- The male actually fertilizes the eggs with his genitalia when he fertilizes the eggs.
- During the hatching process, the parents have a strong attachment to the eggs, nipping or skimming over them or fanning them.
- The parents get defensive and fight with other tank mates.
Watching the male fertilize the eggs will obviously give you a fair indication of what is happening. You will usually see this occur shortly after the female has laid the eggs. At first glance, the male may not seem like he is doing anything but swimming over her eggs. However, if you look closely, you will notice that the male’s genitalia is brushing over the eggs. Genitalia appears as a small, tube-shaped attachment that is visible only during fertilization.
Nevertheless, this does not guarantee that all the eggs are viable. Even the most experienced angelfish male may miss a few eggs. Furthermore, if your male is a new parent, he may lack the experience necessary to fertilize the eggs properly.
Parents of angelfish, especially experienced parents, are highly protective of their young. Hence, if you see an Angelfish acting defensive and fighting with its tank mates, the chances are that the eggs have already been fertilized.
Video About Angelfish Laying And Fertilizing Eggs
Do angelfish eat their eggs?
There are times when anglerfish, especially inexperienced parents, will eat their eggs. Additionally, stress may also be a cause of your angelfish eating their eggs as well.
But, in most cases, angelfish eat their dead eggs as a means of cleaning because the dead eggs are likely to catch fungus, which will also affect the healthy eggs.
Can angelfish lay eggs/fertilize eggs without a mate?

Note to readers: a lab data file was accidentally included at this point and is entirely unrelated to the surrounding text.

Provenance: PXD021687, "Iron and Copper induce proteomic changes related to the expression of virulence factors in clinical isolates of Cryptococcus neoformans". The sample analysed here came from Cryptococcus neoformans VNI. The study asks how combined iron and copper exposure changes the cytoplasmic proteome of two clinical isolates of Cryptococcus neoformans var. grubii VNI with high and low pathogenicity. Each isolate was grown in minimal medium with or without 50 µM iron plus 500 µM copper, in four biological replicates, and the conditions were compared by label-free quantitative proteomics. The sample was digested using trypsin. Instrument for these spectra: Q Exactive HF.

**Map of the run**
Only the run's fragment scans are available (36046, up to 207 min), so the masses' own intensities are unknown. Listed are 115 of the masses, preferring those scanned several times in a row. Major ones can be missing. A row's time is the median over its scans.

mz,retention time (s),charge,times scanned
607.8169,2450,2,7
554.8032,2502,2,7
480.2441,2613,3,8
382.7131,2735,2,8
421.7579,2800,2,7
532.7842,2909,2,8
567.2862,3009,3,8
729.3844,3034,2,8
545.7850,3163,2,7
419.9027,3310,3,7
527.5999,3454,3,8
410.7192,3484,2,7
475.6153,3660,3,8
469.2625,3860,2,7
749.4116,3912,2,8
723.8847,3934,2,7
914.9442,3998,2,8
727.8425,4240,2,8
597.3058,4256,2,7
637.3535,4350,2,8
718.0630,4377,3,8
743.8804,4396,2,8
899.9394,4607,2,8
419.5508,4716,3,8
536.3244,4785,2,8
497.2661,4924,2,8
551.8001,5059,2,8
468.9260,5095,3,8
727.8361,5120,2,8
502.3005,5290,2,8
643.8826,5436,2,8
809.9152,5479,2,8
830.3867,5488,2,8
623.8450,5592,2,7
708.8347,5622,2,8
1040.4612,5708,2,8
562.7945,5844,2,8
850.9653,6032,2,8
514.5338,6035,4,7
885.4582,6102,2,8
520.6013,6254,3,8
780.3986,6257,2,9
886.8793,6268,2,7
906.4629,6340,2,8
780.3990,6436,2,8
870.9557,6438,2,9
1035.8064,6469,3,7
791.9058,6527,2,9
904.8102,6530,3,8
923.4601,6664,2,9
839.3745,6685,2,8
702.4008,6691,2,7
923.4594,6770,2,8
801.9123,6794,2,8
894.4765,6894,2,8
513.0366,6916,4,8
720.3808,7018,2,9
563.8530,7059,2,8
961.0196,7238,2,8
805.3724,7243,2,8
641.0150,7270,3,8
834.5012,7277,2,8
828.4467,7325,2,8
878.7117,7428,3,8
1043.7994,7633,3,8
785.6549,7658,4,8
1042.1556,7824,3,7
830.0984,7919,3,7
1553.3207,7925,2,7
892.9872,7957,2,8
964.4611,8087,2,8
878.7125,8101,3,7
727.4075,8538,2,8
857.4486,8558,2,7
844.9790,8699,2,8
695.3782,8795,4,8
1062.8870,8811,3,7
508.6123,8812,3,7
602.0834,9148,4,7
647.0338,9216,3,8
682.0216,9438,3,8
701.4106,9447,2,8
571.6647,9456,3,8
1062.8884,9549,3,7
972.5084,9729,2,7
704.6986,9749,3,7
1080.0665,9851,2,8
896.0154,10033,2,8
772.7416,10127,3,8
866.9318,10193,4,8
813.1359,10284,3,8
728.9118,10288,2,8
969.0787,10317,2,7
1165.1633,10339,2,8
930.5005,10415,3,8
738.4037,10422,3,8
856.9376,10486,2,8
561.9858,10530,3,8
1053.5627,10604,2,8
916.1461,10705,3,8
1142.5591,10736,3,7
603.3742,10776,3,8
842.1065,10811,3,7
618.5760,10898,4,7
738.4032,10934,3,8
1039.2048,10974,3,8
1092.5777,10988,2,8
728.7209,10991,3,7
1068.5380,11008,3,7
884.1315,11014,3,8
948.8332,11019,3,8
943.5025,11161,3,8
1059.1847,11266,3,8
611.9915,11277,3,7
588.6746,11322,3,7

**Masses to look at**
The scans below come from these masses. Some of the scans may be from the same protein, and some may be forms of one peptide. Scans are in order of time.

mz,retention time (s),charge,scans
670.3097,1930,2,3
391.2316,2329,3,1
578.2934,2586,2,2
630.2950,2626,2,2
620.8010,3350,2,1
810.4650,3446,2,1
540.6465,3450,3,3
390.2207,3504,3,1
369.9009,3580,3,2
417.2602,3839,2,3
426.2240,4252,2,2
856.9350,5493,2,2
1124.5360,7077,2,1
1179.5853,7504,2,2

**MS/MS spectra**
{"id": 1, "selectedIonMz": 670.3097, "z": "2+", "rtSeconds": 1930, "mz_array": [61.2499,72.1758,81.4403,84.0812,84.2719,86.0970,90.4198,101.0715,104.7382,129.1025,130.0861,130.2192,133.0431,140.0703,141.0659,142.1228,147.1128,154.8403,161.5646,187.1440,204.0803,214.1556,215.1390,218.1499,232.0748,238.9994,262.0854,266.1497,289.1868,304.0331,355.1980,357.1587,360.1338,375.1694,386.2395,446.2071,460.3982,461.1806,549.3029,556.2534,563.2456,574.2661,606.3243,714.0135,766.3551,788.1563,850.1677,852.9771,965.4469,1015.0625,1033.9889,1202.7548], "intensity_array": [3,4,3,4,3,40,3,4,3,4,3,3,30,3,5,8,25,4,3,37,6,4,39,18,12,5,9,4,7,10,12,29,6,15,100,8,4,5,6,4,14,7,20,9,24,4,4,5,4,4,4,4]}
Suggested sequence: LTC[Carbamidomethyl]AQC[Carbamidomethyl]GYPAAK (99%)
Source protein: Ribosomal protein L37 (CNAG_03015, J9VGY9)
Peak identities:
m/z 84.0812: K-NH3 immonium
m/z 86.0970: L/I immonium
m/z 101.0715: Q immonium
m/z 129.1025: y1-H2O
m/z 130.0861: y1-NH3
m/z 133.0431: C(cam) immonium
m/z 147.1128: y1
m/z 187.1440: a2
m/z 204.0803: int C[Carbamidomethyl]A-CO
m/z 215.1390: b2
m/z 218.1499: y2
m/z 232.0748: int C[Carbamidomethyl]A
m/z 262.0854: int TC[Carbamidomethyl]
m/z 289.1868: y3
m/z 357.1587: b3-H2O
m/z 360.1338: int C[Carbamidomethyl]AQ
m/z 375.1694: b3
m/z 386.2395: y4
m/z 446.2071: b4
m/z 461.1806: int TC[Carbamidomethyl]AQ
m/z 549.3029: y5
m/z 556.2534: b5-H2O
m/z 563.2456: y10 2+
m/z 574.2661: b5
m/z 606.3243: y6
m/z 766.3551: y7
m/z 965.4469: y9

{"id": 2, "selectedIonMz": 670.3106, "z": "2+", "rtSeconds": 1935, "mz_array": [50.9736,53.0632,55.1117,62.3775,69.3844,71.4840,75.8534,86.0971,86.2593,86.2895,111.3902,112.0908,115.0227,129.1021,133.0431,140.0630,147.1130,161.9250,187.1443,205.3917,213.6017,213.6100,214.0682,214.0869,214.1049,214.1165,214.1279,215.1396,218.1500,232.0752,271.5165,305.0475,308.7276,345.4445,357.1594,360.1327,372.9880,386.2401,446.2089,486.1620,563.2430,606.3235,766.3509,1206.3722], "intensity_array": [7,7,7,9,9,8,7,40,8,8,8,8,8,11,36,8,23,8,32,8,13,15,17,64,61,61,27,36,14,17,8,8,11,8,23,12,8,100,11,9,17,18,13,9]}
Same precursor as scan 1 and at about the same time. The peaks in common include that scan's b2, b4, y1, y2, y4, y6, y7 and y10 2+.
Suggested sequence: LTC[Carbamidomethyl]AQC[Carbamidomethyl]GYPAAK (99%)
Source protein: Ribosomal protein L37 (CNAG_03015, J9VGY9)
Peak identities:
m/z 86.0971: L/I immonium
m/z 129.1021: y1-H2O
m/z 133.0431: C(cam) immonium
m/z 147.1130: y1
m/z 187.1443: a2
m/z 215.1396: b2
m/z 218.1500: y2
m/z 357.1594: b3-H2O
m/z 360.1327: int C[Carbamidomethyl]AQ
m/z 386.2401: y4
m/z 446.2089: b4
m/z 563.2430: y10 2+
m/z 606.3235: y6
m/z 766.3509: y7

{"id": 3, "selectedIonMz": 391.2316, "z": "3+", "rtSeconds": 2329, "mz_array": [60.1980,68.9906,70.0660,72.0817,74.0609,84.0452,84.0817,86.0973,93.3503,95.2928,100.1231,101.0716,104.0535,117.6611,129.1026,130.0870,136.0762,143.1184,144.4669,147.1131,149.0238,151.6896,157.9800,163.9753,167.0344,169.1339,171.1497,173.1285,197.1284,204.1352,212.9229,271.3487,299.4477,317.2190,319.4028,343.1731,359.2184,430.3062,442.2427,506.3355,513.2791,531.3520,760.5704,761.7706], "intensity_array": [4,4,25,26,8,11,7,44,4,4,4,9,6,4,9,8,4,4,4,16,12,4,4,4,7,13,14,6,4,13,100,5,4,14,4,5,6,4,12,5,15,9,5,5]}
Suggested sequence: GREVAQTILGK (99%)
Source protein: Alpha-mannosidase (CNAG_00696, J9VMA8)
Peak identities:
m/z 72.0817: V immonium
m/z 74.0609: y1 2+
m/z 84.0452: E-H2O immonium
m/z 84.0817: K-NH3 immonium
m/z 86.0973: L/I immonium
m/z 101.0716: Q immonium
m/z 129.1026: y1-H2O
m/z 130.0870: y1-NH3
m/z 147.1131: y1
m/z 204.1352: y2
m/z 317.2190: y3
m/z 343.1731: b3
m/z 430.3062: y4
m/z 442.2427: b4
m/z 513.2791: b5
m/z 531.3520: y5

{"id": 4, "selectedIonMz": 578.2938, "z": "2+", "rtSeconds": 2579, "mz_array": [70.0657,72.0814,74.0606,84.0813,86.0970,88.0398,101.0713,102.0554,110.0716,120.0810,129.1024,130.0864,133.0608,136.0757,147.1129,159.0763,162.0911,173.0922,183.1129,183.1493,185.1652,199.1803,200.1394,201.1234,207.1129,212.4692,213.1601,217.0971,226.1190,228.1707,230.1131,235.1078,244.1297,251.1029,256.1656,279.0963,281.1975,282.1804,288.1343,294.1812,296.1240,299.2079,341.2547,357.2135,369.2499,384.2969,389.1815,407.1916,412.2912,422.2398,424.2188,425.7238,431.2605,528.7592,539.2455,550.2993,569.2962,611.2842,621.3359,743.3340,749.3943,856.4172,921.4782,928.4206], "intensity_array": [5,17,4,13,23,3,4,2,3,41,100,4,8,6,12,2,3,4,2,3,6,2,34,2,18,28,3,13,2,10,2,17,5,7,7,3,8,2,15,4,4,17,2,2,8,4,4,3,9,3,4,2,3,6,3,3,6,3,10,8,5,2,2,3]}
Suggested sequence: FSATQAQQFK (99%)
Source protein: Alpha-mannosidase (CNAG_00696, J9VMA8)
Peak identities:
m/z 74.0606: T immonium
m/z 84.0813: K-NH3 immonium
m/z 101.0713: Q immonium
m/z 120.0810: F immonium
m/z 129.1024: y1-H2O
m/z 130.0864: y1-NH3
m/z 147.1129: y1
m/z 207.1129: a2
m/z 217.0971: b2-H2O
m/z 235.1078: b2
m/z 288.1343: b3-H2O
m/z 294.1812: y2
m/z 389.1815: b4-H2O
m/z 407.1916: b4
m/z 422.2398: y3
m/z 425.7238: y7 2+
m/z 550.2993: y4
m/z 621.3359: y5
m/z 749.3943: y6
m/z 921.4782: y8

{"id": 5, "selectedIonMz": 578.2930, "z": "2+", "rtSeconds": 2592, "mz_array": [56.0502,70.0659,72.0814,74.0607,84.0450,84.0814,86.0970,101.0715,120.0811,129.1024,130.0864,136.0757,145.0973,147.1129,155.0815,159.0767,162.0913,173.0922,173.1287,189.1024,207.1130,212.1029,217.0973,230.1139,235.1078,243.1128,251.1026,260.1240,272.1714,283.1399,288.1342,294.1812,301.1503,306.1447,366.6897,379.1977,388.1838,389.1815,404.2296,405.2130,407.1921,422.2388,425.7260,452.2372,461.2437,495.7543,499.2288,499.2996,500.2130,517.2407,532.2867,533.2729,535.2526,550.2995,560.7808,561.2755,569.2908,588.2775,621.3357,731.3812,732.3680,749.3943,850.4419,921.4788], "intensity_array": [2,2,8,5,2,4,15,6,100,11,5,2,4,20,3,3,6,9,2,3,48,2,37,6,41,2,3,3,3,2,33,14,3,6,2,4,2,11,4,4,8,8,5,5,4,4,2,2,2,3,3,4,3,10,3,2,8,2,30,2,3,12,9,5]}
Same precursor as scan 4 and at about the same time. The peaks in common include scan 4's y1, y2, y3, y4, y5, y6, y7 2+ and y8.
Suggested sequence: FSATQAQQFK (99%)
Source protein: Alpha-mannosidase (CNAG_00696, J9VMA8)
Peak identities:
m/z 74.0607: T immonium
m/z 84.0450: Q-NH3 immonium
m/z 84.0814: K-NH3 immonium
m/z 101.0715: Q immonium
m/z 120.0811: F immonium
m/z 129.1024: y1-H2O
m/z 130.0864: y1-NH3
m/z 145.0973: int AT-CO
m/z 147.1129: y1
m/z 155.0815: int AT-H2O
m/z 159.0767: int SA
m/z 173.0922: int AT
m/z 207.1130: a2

The angelfish is a species of fish that lays eggs. This means that angelfish are able to lay eggs even if they are not accompanied by a mate. In some cases, female angelfish will still lay eggs even if no male is around to provide sperm.
The only problem is that the egg alone cannot develop into a fry. Because it needs to be fertilized by a male, the egg cannot develop into a fry on its own.
How long does it take for angelfish eggs to hatch?
If your angelfish eggs are laid under the best possible conditions, they will hatch within 60 hours after they’ve been laid.
Nevertheless, the following conditions also contribute to early hatching: Provided the eggs with adequate aeration; with the proper water pH, a temperature of 80° F; The tank water is clean.
By now, I hope you understand how to tell a dead egg from a fertilized one. It is very important to know which eggs are healthy and which will die, so you can guarantee that as many eggs as possible will hatch.
Annette M. Chaney is an experienced marine biologist with over 20 years of experience as an aquarist and fishkeeper. She started her first aquarium at a young age, filling it with frogs and goldfish obtained from the ten-cent pet store.
Annette grew up caring for and breeding African Cichlids, which led to a hobby in high school that doubled as a profitable means. Attending Reed College gave her time to solidify herself as an accomplished aquarium caretaker with an eye for sales. After that, from 2009 – 2013, she studied at Roger Williams University – one of the most prestigious universities for Aquaculture and Aquarium in USA. She is the founder of AquariumCircle since 2010